National News: Gang-Banger Peace Activist Dies; Don’t Count On Jesse, Colin In Denver.; Second Noose Found On Tennessee Construction SiteAugust 15th, 2008
Darren “Bo” Taylor gave up his life with the Crips to foster harmony
Darren “Bo” Taylor, a one-time gang-banger who survived the mean streets of Los Angeles to bring about peace between rival gangs following the 1992 L.A. riots, lost a battle with cancer on Monday. He was 42. The former Crips member was perhaps the most unlikely peace activist. “Through his UNITY One organization, Taylor worked painstakingly to reduce street violence and to teach life skills to inmates. You don’t find many in the gang-intervention world who can be effective in the street, effective in the courtroom, effective at City Hall and effective in the prisons,” civil rights attorney Connie Rice told The Associated Press. “He could calm everyone down and make us work together.” Survivors include his wife, Marlene Oglesby-Taylor, and mother, Charlene Taylor. (Photo/ Los Angeles Times).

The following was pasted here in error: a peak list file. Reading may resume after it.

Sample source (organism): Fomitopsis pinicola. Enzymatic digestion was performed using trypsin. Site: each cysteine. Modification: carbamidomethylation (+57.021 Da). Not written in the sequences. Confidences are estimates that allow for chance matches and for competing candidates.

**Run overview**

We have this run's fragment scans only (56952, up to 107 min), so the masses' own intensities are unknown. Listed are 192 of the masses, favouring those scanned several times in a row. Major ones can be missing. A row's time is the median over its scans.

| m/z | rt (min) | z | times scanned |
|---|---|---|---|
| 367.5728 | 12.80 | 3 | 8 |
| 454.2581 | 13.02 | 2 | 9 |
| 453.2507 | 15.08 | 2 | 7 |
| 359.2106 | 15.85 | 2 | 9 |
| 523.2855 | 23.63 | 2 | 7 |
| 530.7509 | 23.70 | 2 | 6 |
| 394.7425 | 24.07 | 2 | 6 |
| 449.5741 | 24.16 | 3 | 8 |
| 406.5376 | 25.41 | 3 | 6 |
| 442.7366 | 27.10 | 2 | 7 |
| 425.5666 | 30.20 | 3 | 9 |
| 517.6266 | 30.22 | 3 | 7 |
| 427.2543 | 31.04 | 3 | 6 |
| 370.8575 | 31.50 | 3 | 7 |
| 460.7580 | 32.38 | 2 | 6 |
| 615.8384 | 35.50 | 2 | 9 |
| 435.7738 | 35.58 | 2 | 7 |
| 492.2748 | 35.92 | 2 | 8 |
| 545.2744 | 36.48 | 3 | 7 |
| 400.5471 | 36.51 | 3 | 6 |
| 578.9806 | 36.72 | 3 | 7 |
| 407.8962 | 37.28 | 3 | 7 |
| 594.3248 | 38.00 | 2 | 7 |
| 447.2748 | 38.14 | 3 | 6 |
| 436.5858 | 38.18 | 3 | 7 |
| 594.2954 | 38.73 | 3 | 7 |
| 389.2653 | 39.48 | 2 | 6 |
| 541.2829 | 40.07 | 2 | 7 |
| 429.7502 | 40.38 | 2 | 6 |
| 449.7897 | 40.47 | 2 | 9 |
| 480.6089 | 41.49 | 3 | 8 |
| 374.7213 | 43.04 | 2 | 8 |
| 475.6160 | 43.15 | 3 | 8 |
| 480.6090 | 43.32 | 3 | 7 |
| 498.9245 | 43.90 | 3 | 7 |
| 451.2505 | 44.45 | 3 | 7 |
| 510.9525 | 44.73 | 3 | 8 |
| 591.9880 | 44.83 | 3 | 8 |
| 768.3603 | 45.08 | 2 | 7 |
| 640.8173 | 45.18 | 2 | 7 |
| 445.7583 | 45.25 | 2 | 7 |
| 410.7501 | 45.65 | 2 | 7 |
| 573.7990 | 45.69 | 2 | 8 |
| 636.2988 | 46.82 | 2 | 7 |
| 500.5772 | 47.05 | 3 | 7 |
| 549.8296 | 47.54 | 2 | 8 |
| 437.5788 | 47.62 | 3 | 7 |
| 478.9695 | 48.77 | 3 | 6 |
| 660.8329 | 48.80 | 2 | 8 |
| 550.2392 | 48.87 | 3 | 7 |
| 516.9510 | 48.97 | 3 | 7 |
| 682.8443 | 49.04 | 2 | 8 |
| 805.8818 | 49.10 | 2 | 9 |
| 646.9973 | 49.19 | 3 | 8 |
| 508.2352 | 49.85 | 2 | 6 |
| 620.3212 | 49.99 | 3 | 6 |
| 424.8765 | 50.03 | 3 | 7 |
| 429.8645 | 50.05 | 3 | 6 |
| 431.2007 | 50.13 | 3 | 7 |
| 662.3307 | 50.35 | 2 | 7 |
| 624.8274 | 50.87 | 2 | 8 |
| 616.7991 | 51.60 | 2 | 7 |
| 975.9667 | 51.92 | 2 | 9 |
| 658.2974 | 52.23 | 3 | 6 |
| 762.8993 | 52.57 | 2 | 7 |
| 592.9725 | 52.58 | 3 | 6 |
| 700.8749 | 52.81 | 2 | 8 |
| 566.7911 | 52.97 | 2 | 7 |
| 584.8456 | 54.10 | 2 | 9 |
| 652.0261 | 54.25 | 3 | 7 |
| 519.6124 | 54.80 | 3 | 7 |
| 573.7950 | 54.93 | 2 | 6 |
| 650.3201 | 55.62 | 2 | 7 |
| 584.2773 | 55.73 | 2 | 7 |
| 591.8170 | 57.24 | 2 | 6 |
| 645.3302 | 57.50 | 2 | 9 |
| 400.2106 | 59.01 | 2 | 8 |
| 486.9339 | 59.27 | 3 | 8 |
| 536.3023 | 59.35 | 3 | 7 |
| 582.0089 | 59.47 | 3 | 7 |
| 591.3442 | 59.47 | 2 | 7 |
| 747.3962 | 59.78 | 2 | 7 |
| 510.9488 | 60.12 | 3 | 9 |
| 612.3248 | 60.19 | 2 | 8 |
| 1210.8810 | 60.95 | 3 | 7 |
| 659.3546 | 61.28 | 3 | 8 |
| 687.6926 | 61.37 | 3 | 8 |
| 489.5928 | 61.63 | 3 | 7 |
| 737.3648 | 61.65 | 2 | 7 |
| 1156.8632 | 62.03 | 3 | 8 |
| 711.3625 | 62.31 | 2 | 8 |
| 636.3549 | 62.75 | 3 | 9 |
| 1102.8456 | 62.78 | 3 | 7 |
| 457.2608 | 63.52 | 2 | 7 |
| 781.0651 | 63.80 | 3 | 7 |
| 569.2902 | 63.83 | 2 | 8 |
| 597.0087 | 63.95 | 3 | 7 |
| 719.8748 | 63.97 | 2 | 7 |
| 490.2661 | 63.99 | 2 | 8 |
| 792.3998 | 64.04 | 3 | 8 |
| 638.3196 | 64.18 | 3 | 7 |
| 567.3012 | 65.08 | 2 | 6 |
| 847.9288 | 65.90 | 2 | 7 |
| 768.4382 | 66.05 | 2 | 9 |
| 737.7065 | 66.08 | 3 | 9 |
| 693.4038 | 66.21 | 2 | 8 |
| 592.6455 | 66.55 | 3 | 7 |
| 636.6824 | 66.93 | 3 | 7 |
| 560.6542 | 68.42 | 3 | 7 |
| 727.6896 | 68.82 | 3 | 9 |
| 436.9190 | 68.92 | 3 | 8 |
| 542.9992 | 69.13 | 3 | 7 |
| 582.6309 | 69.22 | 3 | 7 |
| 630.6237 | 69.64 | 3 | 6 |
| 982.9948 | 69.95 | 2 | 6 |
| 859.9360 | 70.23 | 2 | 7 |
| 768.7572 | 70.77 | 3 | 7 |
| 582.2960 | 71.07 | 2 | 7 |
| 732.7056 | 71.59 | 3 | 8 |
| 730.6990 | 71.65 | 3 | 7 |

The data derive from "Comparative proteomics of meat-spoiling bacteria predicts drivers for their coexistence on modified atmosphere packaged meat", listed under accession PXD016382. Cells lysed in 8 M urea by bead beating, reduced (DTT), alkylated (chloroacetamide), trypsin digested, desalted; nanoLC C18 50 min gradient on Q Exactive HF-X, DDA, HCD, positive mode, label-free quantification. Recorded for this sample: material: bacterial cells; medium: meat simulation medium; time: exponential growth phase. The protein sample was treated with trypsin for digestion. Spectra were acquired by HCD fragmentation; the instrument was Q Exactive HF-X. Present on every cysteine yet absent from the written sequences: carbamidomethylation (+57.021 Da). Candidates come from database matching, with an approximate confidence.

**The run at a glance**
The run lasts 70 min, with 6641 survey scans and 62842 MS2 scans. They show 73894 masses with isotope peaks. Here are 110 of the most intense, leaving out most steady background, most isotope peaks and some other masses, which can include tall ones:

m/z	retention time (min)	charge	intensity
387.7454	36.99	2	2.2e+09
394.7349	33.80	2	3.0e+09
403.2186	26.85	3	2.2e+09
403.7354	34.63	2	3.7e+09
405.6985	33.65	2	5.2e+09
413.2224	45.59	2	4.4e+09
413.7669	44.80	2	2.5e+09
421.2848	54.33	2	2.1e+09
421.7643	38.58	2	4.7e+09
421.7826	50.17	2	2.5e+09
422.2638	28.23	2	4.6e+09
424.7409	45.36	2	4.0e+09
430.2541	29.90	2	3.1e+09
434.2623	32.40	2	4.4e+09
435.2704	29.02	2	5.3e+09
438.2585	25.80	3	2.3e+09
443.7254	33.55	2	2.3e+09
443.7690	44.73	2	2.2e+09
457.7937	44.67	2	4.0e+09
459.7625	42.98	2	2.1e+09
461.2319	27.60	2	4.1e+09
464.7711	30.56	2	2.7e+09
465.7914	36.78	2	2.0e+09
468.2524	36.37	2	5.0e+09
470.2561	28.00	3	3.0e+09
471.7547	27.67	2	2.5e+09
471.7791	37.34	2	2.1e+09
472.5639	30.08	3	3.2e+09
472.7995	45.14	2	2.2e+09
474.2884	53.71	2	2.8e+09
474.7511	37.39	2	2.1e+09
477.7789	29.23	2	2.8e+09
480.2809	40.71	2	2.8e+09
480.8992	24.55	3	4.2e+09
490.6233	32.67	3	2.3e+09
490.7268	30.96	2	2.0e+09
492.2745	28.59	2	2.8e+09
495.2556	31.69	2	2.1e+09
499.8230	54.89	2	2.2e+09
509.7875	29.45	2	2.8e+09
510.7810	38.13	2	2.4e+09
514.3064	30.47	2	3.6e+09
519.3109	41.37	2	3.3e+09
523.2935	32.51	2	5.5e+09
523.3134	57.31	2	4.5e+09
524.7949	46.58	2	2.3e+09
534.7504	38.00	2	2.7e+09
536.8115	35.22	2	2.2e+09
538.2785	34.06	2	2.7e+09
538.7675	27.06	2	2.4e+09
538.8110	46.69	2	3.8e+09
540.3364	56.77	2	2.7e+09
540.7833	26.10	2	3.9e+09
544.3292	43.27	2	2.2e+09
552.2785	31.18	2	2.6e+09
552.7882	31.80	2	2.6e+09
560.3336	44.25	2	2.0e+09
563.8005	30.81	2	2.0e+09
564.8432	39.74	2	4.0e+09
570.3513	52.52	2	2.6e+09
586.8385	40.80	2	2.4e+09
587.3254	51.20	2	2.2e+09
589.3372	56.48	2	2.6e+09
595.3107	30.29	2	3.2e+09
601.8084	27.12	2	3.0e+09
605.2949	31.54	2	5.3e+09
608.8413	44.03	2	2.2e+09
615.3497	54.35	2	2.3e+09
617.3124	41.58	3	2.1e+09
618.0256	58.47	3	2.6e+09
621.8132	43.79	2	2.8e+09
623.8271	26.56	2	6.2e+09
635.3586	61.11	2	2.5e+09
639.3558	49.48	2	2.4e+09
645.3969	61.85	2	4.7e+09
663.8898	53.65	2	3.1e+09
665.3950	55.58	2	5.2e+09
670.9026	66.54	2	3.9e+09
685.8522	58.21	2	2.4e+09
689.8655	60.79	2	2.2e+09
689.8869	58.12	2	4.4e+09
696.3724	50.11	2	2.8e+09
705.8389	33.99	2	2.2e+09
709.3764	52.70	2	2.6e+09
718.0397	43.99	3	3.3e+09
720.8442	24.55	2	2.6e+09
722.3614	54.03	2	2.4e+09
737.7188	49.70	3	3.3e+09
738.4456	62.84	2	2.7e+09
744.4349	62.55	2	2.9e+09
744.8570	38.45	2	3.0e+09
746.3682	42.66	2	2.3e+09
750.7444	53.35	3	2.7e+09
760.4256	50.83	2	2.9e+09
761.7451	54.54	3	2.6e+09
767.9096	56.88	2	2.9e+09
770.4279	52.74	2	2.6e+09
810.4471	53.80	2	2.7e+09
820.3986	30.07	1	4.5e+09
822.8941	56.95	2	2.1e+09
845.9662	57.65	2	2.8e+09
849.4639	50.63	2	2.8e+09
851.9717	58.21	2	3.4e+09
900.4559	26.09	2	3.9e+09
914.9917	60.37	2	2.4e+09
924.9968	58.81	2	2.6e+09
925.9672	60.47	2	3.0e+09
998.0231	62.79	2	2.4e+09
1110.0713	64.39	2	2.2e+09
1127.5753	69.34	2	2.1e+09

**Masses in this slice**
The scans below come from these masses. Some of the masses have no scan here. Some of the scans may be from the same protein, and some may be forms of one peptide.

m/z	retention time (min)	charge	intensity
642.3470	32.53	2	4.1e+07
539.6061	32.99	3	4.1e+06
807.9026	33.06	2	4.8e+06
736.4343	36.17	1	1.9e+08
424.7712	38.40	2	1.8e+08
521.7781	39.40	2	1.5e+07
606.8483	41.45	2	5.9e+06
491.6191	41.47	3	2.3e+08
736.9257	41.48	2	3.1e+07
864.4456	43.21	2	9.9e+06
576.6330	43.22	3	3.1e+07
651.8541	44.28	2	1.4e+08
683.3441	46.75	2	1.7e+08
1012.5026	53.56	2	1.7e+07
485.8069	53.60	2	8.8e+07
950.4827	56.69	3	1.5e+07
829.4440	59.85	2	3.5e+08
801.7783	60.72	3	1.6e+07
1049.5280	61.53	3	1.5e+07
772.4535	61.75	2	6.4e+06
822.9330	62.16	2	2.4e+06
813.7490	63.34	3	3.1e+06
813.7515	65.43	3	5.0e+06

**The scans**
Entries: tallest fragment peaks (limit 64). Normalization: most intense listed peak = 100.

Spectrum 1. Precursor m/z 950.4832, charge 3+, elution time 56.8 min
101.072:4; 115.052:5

Don’t count on Jesse or Colin in Denver.
Secretary of State Colin Powell downplayed reports that he’d be standing next to Sen. Barack Obama at the Democratic Convention in Denver later this month. During the primaries, Powell had kind words for Obama, stoking speculation that the first African-American secretary of State might throw his support behind potentially the first African-American president. Go to BET.com/News for more..
Second noose is found on Tennessee construction site. For the second time this month construction workers at the BlueCross BlueShield building site in Tennessee Thursday found a noose at the worksite in Cameron Hill. It was constructed of plastic building material, FBI Agent in Charge Ed Galloway told The Chattanooga Times Free Press. He said his office is investigating. Skanska, the company in charge of the construction project, is offering diversity and sensitivity training, the newspaper reports. “We’ve added a tremendous amount of security at the site,” John Reyhan, general manager for the project, Reyhan said. “And at our job-wide meeting every morning we are encouraging anyone to come forward with any reports of intimidation.” The first noose was found last week.